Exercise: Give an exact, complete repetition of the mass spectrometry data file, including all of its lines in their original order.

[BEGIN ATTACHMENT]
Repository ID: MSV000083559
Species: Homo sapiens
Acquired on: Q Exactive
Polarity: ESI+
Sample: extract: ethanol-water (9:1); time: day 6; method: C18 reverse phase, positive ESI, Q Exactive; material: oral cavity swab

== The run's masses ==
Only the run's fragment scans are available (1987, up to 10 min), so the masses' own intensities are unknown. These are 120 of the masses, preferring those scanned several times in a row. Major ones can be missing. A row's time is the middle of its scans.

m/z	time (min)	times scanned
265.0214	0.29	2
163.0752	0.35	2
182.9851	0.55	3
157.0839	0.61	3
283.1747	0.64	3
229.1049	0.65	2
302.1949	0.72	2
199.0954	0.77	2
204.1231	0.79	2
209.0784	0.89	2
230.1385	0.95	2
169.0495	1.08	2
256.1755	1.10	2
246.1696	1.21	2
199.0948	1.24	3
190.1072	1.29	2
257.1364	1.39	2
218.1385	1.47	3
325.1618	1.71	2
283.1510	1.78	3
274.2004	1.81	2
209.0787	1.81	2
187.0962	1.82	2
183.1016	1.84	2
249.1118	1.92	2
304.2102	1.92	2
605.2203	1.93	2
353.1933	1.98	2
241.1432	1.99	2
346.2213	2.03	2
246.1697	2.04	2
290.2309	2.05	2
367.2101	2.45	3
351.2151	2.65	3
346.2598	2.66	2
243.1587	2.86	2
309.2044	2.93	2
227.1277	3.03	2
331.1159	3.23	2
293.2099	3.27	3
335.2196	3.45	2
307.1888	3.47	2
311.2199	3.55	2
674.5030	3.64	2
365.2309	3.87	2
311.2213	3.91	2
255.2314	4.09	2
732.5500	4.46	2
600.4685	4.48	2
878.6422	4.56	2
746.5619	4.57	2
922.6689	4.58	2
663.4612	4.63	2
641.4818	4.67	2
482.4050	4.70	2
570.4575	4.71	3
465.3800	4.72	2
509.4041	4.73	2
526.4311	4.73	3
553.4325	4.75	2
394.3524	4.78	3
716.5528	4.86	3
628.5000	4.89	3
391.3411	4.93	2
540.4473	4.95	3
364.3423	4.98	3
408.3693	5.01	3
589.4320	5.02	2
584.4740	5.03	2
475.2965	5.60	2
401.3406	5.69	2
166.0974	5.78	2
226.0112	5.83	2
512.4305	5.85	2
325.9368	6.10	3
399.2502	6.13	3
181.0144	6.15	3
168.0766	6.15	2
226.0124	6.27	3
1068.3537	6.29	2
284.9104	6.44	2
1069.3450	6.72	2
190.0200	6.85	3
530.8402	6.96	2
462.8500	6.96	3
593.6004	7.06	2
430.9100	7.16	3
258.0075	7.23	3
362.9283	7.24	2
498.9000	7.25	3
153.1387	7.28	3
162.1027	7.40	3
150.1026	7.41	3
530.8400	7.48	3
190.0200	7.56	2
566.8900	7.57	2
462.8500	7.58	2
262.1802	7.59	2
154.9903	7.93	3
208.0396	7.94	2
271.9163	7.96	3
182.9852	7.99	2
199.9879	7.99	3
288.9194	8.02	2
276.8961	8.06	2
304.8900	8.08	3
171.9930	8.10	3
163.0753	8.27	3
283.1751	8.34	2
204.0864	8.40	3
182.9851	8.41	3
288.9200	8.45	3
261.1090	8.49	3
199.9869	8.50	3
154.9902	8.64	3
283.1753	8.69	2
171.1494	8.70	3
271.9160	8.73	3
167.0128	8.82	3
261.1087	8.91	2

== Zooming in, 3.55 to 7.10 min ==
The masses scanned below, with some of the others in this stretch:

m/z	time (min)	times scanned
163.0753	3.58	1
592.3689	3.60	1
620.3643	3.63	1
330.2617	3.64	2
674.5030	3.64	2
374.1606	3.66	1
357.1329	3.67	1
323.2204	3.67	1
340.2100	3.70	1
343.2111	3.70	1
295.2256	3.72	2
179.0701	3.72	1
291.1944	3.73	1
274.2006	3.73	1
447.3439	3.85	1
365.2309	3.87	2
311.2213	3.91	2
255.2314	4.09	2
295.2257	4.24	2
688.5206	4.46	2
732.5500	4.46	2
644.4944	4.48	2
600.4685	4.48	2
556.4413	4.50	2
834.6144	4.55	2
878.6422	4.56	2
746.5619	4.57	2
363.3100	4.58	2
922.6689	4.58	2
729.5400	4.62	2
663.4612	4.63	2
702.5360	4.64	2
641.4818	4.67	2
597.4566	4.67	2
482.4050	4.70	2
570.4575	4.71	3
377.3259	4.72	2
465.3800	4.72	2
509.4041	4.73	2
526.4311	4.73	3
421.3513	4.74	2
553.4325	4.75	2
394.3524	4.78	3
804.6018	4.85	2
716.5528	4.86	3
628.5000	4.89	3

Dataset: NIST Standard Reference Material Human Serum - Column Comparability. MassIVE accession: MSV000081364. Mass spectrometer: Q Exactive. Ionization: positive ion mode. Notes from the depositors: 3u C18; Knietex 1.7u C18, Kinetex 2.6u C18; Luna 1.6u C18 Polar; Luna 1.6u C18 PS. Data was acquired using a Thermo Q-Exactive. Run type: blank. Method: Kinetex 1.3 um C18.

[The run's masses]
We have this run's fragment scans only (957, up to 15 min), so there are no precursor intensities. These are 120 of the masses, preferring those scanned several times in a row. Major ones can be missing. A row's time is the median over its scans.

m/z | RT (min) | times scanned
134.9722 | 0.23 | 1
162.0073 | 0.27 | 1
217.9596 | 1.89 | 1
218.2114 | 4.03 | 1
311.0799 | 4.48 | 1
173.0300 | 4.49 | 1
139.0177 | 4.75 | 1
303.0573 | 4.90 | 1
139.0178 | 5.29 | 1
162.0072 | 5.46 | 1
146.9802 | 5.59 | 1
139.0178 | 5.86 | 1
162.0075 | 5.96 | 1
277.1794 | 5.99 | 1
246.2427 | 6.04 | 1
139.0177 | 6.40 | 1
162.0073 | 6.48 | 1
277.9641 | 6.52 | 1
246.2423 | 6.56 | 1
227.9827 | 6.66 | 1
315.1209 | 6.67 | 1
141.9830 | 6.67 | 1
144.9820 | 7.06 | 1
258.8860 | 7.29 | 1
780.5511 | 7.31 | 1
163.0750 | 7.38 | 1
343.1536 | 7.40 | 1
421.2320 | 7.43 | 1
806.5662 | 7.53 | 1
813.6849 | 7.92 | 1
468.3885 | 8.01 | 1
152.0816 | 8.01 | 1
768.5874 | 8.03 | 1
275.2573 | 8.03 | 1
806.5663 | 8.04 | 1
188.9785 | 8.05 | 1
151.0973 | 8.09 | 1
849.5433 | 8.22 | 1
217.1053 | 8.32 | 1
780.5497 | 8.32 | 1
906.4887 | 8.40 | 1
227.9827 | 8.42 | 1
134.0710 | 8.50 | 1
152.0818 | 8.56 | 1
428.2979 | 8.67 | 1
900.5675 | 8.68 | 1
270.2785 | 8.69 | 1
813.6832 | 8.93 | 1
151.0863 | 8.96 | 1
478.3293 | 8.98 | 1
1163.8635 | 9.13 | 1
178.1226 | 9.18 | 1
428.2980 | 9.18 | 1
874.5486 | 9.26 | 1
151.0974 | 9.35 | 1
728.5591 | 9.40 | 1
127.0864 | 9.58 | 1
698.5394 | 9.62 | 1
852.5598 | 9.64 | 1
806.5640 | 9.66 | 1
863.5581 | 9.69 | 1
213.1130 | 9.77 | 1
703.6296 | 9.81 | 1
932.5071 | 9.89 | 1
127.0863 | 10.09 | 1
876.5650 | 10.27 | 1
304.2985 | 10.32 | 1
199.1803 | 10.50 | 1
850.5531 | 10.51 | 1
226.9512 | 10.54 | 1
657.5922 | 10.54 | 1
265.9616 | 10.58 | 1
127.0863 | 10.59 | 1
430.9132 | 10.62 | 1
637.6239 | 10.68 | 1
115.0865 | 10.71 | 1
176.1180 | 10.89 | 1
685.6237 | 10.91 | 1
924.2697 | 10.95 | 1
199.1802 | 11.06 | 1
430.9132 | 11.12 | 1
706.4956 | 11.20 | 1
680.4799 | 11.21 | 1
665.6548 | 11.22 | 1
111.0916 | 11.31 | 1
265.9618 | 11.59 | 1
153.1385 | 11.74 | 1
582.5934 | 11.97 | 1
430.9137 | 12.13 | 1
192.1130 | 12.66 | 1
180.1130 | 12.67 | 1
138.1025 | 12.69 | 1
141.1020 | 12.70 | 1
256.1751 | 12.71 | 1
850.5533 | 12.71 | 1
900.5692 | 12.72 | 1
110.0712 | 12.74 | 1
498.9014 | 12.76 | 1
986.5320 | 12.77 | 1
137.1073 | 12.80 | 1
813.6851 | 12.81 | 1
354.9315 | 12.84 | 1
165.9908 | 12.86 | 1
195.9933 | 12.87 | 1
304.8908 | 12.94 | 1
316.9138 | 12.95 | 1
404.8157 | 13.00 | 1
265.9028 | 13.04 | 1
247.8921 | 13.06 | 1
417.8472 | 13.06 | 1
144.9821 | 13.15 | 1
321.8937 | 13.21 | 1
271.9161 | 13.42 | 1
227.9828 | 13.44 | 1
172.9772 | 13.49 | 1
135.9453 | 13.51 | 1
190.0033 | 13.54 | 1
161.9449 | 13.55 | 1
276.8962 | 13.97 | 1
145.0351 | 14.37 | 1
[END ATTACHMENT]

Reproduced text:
Repository ID: MSV000083559
Species: Homo sapiens
Acquired on: Q Exactive
Polarity: ESI+
Sample: extract: ethanol-water (9:1); time: day 6; method: C18 reverse phase, positive ESI, Q Exactive; material: oral cavity swab

== The run's masses ==
Only the run's fragment scans are available (1987, up to 10 min), so the masses' own intensities are unknown. These are 120 of the masses, preferring those scanned several times in a row. Major ones can be missing. A row's time is the middle of its scans.

m/z	time (min)	times scanned
265.0214	0.29	2
163.0752	0.35	2
182.9851	0.55	3
157.0839	0.61	3
283.1747	0.64	3
229.1049	0.65	2
302.1949	0.72	2
199.0954	0.77	2
204.1231	0.79	2
209.0784	0.89	2
230.1385	0.95	2
169.0495	1.08	2
256.1755	1.10	2
246.1696	1.21	2
199.0948	1.24	3
190.1072	1.29	2
257.1364	1.39	2
218.1385	1.47	3
325.1618	1.71	2
283.1510	1.78	3
274.2004	1.81	2
209.0787	1.81	2
187.0962	1.82	2
183.1016	1.84	2
249.1118	1.92	2
304.2102	1.92	2
605.2203	1.93	2
353.1933	1.98	2
241.1432	1.99	2
346.2213	2.03	2
246.1697	2.04	2
290.2309	2.05	2
367.2101	2.45	3
351.2151	2.65	3
346.2598	2.66	2
243.1587	2.86	2
309.2044	2.93	2
227.1277	3.03	2
331.1159	3.23	2
293.2099	3.27	3
335.2196	3.45	2
307.1888	3.47	2
311.2199	3.55	2
674.5030	3.64	2
365.2309	3.87	2
311.2213	3.91	2
255.2314	4.09	2
732.5500	4.46	2
600.4685	4.48	2
878.6422	4.56	2
746.5619	4.57	2
922.6689	4.58	2
663.4612	4.63	2
641.4818	4.67	2
482.4050	4.70	2
570.4575	4.71	3
465.3800	4.72	2
509.4041	4.73	2
526.4311	4.73	3
553.4325	4.75	2
394.3524	4.78	3
716.5528	4.86	3
628.5000	4.89	3
391.3411	4.93	2
540.4473	4.95	3
364.3423	4.98	3
408.3693	5.01	3
589.4320	5.02	2
584.4740	5.03	2
475.2965	5.60	2
401.3406	5.69	2
166.0974	5.78	2
226.0112	5.83	2
512.4305	5.85	2
325.9368	6.10	3
399.2502	6.13	3
181.0144	6.15	3
168.0766	6.15	2
226.0124	6.27	3
1068.3537	6.29	2
284.9104	6.44	2
1069.3450	6.72	2
190.0200	6.85	3
530.8402	6.96	2
462.8500	6.96	3
593.6004	7.06	2
430.9100	7.16	3
258.0075	7.23	3
362.9283	7.24	2
498.9000	7.25	3
153.1387	7.28	3
162.1027	7.40	3
150.1026	7.41	3
530.8400	7.48	3
190.0200	7.56	2
566.8900	7.57	2
462.8500	7.58	2
262.1802	7.59	2
154.9903	7.93	3
208.0396	7.94	2
271.9163	7.96	3
182.9852	7.99	2
199.9879	7.99	3
288.9194	8.02	2
276.8961	8.06	2
304.8900	8.08	3
171.9930	8.10	3
163.0753	8.27	3
283.1751	8.34	2
204.0864	8.40	3
182.9851	8.41	3
288.9200	8.45	3
261.1090	8.49	3
199.9869	8.50	3
154.9902	8.64	3
283.1753	8.69	2
171.1494	8.70	3
271.9160	8.73	3
167.0128	8.82	3
261.1087	8.91	2

== Zooming in, 3.55 to 7.10 min ==
The masses scanned below, with some of the others in this stretch:

m/z	time (min)	times scanned
163.0753	3.58	1
592.3689	3.60	1
620.3643	3.63	1
330.2617	3.64	2
674.5030	3.64	2
374.1606	3.66	1
357.1329	3.67	1
323.2204	3.67	1
340.2100	3.70	1
343.2111	3.70	1
295.2256	3.72	2
179.0701	3.72	1
291.1944	3.73	1
274.2006	3.73	1
447.3439	3.85	1
365.2309	3.87	2
311.2213	3.91	2
255.2314	4.09	2
295.2257	4.24	2
688.5206	4.46	2
732.5500	4.46	2
644.4944	4.48	2
600.4685	4.48	2
556.4413	4.50	2
834.6144	4.55	2
878.6422	4.56	2
746.5619	4.57	2
363.3100	4.58	2
922.6689	4.58	2
729.5400	4.62	2
663.4612	4.63	2
702.5360	4.64	2
641.4818	4.67	2
597.4566	4.67	2
482.4050	4.70	2
570.4575	4.71	3
377.3259	4.72	2
465.3800	4.72	2
509.4041	4.73	2
526.4311	4.73	3
421.3513	4.74	2
553.4325	4.75	2
394.3524	4.78	3
804.6018	4.85	2
716.5528	4.86	3
628.5000	4.89	3

Dataset: NIST Standard Reference Material Human Serum - Column Comparability. MassIVE accession: MSV000081364. Mass spectrometer: Q Exactive. Ionization: positive ion mode. Notes from the depositors: 3u C18; Knietex 1.7u C18, Kinetex 2.6u C18; Luna 1.6u C18 Polar; Luna 1.6u C18 PS. Data was acquired using a Thermo Q-Exactive. Run type: blank. Method: Kinetex 1.3 um C18.

[The run's masses]
We have this run's fragment scans only (957, up to 15 min), so there are no precursor intensities. These are 120 of the masses, preferring those scanned several times in a row. Major ones can be missing. A row's time is the median over its scans.

m/z | RT (min) | times scanned
134.9722 | 0.23 | 1
162.0073 | 0.27 | 1
217.9596 | 1.89 | 1
218.2114 | 4.03 | 1
311.0799 | 4.48 | 1
173.0300 | 4.49 | 1
139.0177 | 4.75 | 1
303.0573 | 4.90 | 1
139.0178 | 5.29 | 1
162.0072 | 5.46 | 1
146.9802 | 5.59 | 1
139.0178 | 5.86 | 1
162.0075 | 5.96 | 1
277.1794 | 5.99 | 1
246.2427 | 6.04 | 1
139.0177 | 6.40 | 1
162.0073 | 6.48 | 1
277.9641 | 6.52 | 1
246.2423 | 6.56 | 1
227.9827 | 6.66 | 1
315.1209 | 6.67 | 1
141.9830 | 6.67 | 1
144.9820 | 7.06 | 1
258.8860 | 7.29 | 1
780.5511 | 7.31 | 1
163.0750 | 7.38 | 1
343.1536 | 7.40 | 1
421.2320 | 7.43 | 1
806.5662 | 7.53 | 1
813.6849 | 7.92 | 1
468.3885 | 8.01 | 1
152.0816 | 8.01 | 1
768.5874 | 8.03 | 1
275.2573 | 8.03 | 1
806.5663 | 8.04 | 1
188.9785 | 8.05 | 1
151.0973 | 8.09 | 1
849.5433 | 8.22 | 1
217.1053 | 8.32 | 1
780.5497 | 8.32 | 1
906.4887 | 8.40 | 1
227.9827 | 8.42 | 1
134.0710 | 8.50 | 1
152.0818 | 8.56 | 1
428.2979 | 8.67 | 1
900.5675 | 8.68 | 1
270.2785 | 8.69 | 1
813.6832 | 8.93 | 1
151.0863 | 8.96 | 1
478.3293 | 8.98 | 1
1163.8635 | 9.13 | 1
178.1226 | 9.18 | 1
428.2980 | 9.18 | 1
874.5486 | 9.26 | 1
151.0974 | 9.35 | 1
728.5591 | 9.40 | 1
127.0864 | 9.58 | 1
698.5394 | 9.62 | 1
852.5598 | 9.64 | 1
806.5640 | 9.66 | 1
863.5581 | 9.69 | 1
213.1130 | 9.77 | 1
703.6296 | 9.81 | 1
932.5071 | 9.89 | 1
127.0863 | 10.09 | 1
876.5650 | 10.27 | 1
304.2985 | 10.32 | 1
199.1803 | 10.50 | 1
850.5531 | 10.51 | 1
226.9512 | 10.54 | 1
657.5922 | 10.54 | 1
265.9616 | 10.58 | 1
127.0863 | 10.59 | 1
430.9132 | 10.62 | 1
637.6239 | 10.68 | 1
115.0865 | 10.71 | 1
176.1180 | 10.89 | 1
685.6237 | 10.91 | 1
924.2697 | 10.95 | 1
199.1802 | 11.06 | 1
430.9132 | 11.12 | 1
706.4956 | 11.20 | 1
680.4799 | 11.21 | 1
665.6548 | 11.22 | 1
111.0916 | 11.31 | 1
265.9618 | 11.59 | 1
153.1385 | 11.74 | 1
582.5934 | 11.97 | 1
430.9137 | 12.13 | 1
192.1130 | 12.66 | 1
180.1130 | 12.67 | 1
138.1025 | 12.69 | 1
141.1020 | 12.70 | 1
256.1751 | 12.71 | 1
850.5533 | 12.71 | 1
900.5692 | 12.72 | 1
110.0712 | 12.74 | 1
498.9014 | 12.76 | 1
986.5320 | 12.77 | 1
137.1073 | 12.80 | 1
813.6851 | 12.81 | 1
354.9315 | 12.84 | 1
165.9908 | 12.86 | 1
195.9933 | 12.87 | 1
304.8908 | 12.94 | 1
316.9138 | 12.95 | 1
404.8157 | 13.00 | 1
265.9028 | 13.04 | 1
247.8921 | 13.06 | 1
417.8472 | 13.06 | 1
144.9821 | 13.15 | 1
321.8937 | 13.21 | 1
271.9161 | 13.42 | 1
227.9828 | 13.44 | 1
172.9772 | 13.49 | 1
135.9453 | 13.51 | 1
190.0033 | 13.54 | 1
161.9449 | 13.55 | 1
276.8962 | 13.97 | 1
145.0351 | 14.37 | 1